This book focuses, for the first time, on the true significance of the mission of George Adamski (1891-1965) to inform humanity of our spiritual nature, our interplanetary brotherhood and the need to take responsibility for our home, planet Earth. Using Adamski's own words where possible, and making connections that have thus far been missed or ignored, this book shows how Adamski's work as a harbinger for the Space Brothers and their teachings fits squarely within the Ageless Wisdom tradition as handed down through the ages by the Elder Brothers of humanity - the Masters of Wisdom with whom Adamski studied as a teenager. In doing so this book places his mission in a context larger in scope than even most of his supporters could have fathomed. 'George Adamski - A Herald for the Space Brothers' is a unique book that reveals the true scope of Adamski's mission in preparation for a complete restructuring of our world, re-framing the discussion about the relevance of his work; provides the first comprehensive outline of Adamski's teaching, largely based on publications that were never available to the larger public and were never reprinted; shows there is nothing 'alien' about the visitors from space; and features the most complete Adamski bibliography to date.
Since the 1950s, men and women around the world have claimed to have had contact with human-like visitors from space. This book explores how the “contactee” subculture has critiqued political, social and cultural trends in the United States, Europe and elsewhere. Not merely quaint relics of the 1950s Atomic Age, contactees have continued their messages of transformation into the 21st century. Regardless of whether these alleged contacts took the form of physical meetings or channeled paranormal psychic communications, or whether they actually happened at all, contactees have provided a consistently relevant source of commentary on this world and beyond.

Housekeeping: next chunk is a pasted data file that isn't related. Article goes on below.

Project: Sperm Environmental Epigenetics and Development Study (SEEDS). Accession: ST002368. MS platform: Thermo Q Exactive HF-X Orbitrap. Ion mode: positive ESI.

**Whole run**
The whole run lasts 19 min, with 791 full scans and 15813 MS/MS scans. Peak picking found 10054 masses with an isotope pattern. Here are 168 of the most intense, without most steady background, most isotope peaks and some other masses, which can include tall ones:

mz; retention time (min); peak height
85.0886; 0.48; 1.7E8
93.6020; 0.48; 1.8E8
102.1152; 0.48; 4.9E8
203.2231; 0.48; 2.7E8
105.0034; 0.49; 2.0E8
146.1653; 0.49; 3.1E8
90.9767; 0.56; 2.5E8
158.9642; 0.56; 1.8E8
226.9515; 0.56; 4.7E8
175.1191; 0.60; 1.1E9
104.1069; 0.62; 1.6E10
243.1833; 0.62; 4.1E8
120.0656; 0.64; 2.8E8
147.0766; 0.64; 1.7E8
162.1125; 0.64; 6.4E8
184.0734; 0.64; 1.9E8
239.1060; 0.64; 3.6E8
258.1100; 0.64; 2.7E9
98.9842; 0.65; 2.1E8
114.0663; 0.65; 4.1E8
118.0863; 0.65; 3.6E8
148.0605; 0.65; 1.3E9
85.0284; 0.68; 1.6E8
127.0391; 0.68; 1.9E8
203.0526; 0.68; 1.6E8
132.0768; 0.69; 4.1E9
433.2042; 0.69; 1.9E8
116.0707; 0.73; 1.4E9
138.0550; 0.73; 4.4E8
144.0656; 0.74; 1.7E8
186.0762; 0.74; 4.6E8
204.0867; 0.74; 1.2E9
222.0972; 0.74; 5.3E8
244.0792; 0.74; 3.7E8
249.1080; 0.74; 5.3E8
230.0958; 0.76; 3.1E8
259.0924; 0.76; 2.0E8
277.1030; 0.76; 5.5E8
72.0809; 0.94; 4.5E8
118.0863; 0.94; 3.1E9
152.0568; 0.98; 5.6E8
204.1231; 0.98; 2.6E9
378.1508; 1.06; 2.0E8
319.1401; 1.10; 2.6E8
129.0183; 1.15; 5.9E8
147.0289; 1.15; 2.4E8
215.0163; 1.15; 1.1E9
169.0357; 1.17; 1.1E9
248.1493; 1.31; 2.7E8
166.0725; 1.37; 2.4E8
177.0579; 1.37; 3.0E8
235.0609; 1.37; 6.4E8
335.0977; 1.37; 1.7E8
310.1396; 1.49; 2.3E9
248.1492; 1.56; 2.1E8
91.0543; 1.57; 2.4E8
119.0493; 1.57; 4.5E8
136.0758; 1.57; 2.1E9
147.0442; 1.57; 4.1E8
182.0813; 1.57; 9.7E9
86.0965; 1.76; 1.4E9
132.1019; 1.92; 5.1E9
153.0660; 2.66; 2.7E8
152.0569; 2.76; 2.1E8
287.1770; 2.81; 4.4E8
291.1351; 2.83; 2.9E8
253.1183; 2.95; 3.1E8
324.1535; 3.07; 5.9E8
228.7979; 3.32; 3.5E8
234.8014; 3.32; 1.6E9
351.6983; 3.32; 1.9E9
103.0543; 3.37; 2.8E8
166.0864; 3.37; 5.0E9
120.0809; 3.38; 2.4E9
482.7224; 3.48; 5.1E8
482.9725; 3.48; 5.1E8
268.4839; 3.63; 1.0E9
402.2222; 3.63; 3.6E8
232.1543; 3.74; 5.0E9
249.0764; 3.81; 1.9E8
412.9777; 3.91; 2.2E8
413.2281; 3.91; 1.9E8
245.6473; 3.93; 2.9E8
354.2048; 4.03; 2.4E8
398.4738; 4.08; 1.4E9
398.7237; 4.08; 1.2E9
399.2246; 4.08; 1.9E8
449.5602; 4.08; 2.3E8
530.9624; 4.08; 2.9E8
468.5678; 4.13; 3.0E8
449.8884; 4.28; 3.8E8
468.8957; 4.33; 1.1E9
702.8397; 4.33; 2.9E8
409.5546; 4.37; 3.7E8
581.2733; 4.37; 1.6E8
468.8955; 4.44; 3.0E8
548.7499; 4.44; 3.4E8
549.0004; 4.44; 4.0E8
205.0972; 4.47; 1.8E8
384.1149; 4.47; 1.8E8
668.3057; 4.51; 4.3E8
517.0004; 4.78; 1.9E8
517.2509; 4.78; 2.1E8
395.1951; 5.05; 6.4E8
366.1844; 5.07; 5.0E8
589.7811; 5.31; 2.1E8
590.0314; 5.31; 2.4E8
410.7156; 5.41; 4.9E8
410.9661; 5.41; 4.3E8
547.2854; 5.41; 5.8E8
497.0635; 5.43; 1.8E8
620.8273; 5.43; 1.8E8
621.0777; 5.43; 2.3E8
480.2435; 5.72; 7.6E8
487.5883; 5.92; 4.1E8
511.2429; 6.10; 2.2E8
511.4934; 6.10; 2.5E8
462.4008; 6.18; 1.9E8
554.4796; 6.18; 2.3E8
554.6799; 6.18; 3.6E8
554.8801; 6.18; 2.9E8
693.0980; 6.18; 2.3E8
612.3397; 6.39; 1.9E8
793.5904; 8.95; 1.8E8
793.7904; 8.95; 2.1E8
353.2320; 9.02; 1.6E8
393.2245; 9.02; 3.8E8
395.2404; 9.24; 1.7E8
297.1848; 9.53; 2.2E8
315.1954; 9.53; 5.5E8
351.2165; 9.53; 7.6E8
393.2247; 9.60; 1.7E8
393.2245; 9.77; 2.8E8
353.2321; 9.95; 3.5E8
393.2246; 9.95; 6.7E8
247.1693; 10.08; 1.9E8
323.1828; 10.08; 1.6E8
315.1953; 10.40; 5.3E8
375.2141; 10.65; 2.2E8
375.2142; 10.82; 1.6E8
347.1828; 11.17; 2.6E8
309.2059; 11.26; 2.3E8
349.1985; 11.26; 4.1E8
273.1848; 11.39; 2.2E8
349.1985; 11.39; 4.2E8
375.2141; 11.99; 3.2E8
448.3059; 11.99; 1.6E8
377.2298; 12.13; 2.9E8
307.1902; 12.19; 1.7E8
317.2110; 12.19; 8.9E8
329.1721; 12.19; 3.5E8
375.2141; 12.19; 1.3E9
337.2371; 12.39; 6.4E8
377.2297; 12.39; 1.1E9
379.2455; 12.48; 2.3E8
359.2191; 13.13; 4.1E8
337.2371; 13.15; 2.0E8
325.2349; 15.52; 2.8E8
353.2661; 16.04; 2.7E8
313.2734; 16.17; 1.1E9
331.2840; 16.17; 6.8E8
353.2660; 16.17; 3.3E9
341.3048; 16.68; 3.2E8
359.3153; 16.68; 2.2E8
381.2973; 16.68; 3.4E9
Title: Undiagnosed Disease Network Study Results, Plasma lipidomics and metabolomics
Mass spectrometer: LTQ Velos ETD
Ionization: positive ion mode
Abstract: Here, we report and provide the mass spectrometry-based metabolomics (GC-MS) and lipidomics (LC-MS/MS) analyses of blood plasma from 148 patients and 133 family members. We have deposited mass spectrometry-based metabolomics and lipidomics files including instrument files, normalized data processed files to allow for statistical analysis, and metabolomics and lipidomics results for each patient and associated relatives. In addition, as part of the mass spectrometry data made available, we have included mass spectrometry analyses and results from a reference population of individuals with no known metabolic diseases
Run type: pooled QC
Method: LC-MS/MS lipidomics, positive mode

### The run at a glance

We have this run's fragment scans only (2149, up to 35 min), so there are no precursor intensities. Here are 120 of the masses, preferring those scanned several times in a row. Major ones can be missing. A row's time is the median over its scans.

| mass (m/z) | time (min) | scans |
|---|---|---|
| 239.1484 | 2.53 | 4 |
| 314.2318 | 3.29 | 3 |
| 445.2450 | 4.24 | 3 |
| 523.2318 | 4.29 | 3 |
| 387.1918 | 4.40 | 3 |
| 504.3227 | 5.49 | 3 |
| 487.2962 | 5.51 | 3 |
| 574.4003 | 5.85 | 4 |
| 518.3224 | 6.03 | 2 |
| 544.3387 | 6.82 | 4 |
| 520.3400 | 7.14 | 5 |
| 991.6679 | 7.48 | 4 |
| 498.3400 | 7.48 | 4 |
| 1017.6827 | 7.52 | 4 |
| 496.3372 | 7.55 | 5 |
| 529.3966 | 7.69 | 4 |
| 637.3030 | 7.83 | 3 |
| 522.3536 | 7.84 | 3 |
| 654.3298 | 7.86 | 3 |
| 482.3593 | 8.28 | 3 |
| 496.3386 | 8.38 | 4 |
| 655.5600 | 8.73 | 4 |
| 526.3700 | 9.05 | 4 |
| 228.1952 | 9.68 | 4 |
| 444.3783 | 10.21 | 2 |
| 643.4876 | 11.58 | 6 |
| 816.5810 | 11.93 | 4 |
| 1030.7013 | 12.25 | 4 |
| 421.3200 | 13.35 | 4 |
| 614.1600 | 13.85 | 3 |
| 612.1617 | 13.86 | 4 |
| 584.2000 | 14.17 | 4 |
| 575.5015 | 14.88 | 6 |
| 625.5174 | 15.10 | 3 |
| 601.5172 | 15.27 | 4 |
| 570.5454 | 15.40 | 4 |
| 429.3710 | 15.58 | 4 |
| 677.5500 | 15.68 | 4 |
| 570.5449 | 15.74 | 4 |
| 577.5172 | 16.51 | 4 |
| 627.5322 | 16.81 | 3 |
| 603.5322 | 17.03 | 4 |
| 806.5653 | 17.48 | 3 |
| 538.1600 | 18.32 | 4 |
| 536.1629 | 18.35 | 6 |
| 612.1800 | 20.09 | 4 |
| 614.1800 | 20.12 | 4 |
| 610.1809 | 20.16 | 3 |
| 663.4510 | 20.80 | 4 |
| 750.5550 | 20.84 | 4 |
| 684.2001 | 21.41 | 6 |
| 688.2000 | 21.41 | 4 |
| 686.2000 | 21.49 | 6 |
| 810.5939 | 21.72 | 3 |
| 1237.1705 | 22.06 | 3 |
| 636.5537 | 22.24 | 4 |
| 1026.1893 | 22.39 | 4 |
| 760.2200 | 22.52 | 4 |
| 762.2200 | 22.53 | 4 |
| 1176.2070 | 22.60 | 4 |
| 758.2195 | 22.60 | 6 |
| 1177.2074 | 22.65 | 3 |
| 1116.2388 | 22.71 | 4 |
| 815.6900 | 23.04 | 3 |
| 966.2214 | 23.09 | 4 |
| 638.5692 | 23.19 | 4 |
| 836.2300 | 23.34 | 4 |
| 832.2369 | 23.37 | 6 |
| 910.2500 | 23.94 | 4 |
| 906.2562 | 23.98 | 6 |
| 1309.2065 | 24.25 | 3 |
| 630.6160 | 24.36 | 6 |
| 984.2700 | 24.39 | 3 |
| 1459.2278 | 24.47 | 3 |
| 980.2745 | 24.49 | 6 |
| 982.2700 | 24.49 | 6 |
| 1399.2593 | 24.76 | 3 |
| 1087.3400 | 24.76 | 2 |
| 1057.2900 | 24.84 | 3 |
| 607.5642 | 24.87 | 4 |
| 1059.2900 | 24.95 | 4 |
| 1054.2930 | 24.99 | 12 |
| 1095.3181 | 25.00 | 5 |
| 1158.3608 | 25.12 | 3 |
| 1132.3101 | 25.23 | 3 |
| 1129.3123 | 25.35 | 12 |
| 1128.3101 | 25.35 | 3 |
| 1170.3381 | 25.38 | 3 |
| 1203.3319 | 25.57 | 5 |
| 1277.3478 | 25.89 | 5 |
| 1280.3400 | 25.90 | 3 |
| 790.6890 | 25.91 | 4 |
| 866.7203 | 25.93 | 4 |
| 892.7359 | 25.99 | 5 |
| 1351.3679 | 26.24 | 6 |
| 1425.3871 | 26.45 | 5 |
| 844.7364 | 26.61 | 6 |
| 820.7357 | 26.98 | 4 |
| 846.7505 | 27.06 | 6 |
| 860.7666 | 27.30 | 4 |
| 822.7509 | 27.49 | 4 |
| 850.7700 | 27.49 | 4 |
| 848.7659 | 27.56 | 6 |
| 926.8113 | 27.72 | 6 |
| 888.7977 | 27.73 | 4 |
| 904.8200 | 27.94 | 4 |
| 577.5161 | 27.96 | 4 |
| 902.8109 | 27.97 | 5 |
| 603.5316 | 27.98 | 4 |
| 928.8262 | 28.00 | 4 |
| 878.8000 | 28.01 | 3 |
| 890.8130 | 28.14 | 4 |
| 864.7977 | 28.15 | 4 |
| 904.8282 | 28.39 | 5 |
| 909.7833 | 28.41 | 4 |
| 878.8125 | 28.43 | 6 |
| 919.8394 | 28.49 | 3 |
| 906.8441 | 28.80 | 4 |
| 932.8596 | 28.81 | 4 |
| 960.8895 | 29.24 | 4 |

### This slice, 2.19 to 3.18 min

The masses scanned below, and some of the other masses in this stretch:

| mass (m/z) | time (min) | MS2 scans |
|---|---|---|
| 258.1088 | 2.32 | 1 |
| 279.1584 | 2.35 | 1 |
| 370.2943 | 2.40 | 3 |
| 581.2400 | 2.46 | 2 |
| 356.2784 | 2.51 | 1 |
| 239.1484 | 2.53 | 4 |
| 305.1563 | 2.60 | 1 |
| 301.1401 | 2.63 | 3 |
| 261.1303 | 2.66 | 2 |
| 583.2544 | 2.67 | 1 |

The ultimate guide to the history, background and meaning of whether UFOs really exist, plus associated phenomena such as alien abduction, crop circles and cattle mutilations. There is also a comprehensive overview of the many conspiracy theories which surround UFOs and abductions - from the craft as secret Nazi technology to weird CIA plots. Written by a ufologist with many years in the field, this exciting and highly provocative book at times reads like a thriller. What messages do UFOs hold for us and for the future of life on earth?
George Adamski's letters to his student Emma Martinelli, written between 1950 and 1952, shed light on a pivotal phase in his mission, and underscores the central thread of his teaching about the Oneness and universality of Life.